What do people do about claiming for mileage costs when travelling to/from potential stock locations as well as photo shoots? My income is small but growing a little year on year. To date, I've not bothered on the self-assessment with factoring in my mileage costs but people tell me I should do as I'm missing out (I'm registered as self-employed). The Inland Revenue seem to indicate you can claim 45p per mile as an expense but when I travel (e.g. for stock or to photograph a motorsports event from which I may or may not generate sales to competitors and magazines) the mileage (at 45p per mile) will often by more than I receive in sales. Am I missing something here? I'm retired and so my photo income isn't a big issue, or amount, and I can afford the outlay but it seems that the claimable mileage expenses set against low-ish sales could potentially give me a tax refund every year which seems a bit odd (or wrong).

 

Just as an example, I might do a 50-mile round trip onto the North York Moors to get some stock images especially weather news (maybe just a handful per trip) but this can be a number of times per month so a claimable expense of £22.50 per trip? As we know, these may or may not sell on Alamy and maybe not for years. Similarly, I might do a 400-mile round trip to a circuit for a race, put a couple of hundred images on my website for competitors to browse, sell a handful and maybe sell 2/3 to a magazine but I could potentially claim £180 against expenses, i.e. more than I sell. As said, am I missing something here?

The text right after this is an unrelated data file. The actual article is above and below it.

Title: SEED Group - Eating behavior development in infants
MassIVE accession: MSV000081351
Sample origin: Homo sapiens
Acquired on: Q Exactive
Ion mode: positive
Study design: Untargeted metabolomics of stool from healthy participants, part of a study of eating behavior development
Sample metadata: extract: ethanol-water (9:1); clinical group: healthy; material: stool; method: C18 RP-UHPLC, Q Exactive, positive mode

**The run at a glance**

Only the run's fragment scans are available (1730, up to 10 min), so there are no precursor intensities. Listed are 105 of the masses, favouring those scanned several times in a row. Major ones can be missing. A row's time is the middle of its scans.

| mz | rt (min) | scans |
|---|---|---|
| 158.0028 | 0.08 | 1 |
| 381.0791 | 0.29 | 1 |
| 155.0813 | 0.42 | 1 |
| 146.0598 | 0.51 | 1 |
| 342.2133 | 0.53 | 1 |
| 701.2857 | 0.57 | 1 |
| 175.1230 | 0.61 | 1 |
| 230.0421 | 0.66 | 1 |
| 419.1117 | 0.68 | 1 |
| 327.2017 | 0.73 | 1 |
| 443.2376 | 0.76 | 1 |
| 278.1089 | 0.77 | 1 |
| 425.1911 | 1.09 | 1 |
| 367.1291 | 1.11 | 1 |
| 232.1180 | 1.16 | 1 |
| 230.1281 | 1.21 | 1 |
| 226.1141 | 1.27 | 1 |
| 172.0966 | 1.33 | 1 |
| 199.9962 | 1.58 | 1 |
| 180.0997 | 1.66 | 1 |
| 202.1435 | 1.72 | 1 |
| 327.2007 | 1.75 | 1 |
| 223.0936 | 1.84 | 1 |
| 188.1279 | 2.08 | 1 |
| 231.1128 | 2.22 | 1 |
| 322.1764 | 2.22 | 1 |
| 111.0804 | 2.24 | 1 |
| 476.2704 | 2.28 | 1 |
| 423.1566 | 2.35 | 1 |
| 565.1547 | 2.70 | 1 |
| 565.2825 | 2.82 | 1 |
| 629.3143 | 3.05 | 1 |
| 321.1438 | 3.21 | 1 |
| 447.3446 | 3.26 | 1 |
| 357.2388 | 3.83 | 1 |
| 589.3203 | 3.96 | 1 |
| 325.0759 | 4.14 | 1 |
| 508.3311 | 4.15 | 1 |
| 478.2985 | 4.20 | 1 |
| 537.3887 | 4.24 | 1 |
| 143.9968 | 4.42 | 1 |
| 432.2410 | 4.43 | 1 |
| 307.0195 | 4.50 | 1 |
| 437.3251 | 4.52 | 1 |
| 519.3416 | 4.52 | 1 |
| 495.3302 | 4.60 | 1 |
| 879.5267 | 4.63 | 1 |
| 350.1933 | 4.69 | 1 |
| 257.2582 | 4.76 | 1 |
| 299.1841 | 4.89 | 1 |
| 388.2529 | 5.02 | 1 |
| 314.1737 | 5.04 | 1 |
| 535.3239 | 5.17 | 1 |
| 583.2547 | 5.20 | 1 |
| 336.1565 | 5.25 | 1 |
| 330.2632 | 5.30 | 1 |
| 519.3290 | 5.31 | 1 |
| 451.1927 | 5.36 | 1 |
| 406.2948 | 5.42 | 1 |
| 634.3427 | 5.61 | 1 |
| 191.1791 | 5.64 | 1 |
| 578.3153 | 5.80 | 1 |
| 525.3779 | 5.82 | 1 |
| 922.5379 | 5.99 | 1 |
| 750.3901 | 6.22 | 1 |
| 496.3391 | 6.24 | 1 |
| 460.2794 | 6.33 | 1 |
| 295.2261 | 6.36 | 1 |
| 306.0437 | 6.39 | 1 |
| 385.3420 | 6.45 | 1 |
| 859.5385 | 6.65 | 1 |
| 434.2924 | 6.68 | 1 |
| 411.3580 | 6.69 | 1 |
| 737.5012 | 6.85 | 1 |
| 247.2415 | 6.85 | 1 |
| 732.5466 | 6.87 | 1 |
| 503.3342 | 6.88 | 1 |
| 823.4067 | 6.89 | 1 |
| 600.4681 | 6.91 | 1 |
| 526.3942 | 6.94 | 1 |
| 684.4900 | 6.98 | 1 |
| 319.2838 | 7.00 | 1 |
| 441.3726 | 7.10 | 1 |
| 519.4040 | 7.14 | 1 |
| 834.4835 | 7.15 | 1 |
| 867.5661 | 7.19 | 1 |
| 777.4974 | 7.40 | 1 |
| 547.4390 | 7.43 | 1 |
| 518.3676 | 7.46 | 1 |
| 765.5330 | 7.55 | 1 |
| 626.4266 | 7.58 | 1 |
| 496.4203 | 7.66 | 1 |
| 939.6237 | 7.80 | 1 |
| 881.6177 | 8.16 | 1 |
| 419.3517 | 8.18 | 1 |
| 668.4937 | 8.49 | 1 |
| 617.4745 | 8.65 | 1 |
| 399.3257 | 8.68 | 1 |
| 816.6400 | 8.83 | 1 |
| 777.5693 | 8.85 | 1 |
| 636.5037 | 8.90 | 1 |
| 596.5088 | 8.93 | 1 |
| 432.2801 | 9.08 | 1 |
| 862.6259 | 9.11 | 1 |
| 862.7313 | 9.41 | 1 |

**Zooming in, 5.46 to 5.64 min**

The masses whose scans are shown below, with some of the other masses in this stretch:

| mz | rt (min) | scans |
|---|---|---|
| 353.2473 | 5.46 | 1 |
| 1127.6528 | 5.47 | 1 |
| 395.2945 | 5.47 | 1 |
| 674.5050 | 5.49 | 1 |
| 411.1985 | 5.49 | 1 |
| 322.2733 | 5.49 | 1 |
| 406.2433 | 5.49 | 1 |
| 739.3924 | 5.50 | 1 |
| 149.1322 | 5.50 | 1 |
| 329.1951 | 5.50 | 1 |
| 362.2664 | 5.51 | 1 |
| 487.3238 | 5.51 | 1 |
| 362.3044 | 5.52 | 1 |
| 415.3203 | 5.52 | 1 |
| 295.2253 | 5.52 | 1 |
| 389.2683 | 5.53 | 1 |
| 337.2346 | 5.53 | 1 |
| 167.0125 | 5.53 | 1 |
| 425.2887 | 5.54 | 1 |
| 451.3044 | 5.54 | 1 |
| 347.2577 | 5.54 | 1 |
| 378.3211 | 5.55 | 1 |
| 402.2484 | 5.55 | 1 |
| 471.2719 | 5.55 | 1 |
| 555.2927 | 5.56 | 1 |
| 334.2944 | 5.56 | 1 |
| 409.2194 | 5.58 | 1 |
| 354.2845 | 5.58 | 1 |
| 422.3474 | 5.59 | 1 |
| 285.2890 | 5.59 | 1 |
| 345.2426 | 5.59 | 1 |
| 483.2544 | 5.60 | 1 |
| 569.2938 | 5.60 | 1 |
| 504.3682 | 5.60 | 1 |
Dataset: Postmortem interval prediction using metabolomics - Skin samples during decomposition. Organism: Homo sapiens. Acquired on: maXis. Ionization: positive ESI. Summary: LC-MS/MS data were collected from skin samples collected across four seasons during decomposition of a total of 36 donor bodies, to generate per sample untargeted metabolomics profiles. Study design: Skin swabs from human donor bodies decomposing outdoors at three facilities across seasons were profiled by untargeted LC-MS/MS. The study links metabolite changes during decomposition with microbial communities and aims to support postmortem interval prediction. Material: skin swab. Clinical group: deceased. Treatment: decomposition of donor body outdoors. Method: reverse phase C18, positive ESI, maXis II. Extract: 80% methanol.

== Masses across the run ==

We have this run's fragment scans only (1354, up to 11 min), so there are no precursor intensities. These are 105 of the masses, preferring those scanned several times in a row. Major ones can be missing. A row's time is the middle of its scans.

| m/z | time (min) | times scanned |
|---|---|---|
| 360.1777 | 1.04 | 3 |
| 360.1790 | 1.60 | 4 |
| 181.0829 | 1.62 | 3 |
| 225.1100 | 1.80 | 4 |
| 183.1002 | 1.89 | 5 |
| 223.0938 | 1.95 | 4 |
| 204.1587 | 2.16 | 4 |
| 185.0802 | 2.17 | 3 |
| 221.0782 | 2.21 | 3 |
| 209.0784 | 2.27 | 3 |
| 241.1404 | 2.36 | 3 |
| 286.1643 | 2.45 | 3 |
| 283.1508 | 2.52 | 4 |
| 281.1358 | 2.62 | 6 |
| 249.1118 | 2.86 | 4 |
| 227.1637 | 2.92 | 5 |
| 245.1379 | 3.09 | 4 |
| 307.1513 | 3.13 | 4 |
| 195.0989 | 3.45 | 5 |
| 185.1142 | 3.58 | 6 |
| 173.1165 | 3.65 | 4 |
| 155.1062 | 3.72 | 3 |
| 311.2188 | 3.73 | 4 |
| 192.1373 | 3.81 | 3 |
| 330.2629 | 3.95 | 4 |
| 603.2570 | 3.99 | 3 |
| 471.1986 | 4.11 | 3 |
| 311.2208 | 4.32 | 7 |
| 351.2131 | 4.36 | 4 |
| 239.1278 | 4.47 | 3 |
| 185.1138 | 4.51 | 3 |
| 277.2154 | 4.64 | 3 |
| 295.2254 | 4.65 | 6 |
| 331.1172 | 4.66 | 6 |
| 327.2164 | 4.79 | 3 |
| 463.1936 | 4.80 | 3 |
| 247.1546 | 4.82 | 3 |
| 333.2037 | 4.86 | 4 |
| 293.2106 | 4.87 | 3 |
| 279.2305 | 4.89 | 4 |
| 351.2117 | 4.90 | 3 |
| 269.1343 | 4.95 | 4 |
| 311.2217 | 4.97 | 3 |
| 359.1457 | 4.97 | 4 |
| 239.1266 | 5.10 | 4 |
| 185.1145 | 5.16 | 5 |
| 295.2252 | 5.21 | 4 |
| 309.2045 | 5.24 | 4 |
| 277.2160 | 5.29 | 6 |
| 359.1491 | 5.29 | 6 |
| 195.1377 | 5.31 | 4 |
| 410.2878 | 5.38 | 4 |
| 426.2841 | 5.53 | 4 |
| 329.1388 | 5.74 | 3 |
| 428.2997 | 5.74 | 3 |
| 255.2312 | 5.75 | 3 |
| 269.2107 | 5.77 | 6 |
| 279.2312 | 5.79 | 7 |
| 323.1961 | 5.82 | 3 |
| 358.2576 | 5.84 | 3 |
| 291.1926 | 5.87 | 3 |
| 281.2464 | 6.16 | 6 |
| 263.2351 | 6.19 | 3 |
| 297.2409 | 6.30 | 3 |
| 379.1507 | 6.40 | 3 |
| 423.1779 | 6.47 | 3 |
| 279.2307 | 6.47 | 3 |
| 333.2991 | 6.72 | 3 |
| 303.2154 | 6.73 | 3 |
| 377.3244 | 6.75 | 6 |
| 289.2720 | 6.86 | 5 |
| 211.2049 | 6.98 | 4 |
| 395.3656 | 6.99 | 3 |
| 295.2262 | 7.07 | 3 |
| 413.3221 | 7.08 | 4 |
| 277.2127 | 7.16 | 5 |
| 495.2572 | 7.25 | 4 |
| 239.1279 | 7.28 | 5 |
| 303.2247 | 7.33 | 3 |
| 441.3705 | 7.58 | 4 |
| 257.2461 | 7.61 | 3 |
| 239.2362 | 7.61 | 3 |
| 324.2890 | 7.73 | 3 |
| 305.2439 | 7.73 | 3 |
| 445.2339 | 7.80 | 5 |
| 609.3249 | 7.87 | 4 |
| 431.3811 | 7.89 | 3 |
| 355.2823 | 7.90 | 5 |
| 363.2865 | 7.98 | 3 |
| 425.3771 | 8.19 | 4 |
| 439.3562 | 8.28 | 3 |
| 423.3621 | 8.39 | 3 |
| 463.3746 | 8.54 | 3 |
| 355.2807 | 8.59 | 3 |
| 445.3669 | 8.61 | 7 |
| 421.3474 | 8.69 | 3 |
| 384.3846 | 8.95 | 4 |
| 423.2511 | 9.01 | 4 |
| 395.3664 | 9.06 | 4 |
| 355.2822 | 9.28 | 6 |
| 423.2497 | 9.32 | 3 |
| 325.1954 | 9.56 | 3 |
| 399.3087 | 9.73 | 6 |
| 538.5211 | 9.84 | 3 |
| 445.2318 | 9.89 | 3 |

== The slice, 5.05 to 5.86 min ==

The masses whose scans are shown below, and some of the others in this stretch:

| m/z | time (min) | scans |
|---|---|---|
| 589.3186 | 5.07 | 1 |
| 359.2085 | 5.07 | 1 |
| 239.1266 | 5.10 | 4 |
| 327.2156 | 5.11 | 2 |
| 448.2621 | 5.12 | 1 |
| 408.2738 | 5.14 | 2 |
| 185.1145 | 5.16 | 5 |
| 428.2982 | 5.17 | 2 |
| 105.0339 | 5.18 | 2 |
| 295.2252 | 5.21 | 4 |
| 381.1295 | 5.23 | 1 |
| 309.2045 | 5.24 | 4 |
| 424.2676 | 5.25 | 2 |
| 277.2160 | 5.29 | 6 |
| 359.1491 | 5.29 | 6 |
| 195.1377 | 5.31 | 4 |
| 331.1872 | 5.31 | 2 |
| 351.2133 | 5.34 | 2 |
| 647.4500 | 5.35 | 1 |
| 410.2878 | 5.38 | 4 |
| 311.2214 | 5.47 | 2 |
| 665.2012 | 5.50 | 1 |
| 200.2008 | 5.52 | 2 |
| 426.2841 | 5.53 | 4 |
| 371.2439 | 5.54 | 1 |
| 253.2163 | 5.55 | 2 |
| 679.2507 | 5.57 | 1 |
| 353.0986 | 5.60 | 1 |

Similarly with camera bodies, lenses etc - I've tended to be on the safe side and only class new purchases as capital at 30% for business (70% personal use). Whereas in reality my usage of the equipment is nearer 90% business these days. But I'm advised I may be selling myself short there as well.

 

I'll probably phone HMRC to ask advice but wondered how other UK tax payers on the forum handle it to give me some ideas on what HMRC may say. Many thanks, Gary. 

Link to comment
Share on other sites

I rarely travel specifically to shoot stock, but rather take photos where I find myself. Locally I have a bus/Metro pass or use a bicycle. 

 

At the HMRC course I attended I seem to recall that the emphasis was on being reasonable. So, for example, you can charge some part of your mobile phone against tax, if you use it in connection with the business. I never do, so don't claim.

 

Similarly my annual jaunts into mainland Europe are in order to see some sunshine and enjoy the experience. The photos are a bonus, charging travel would not be reasonable, and would wipe out any notional profit from the business. However I do claim all equipment purchases. I used to do so as writing down capital but now, as advised above, as I write them off in the year. That said I am pretty parsimonious in the hardware department, my level of expenditure is commensurate with the earnings of the business.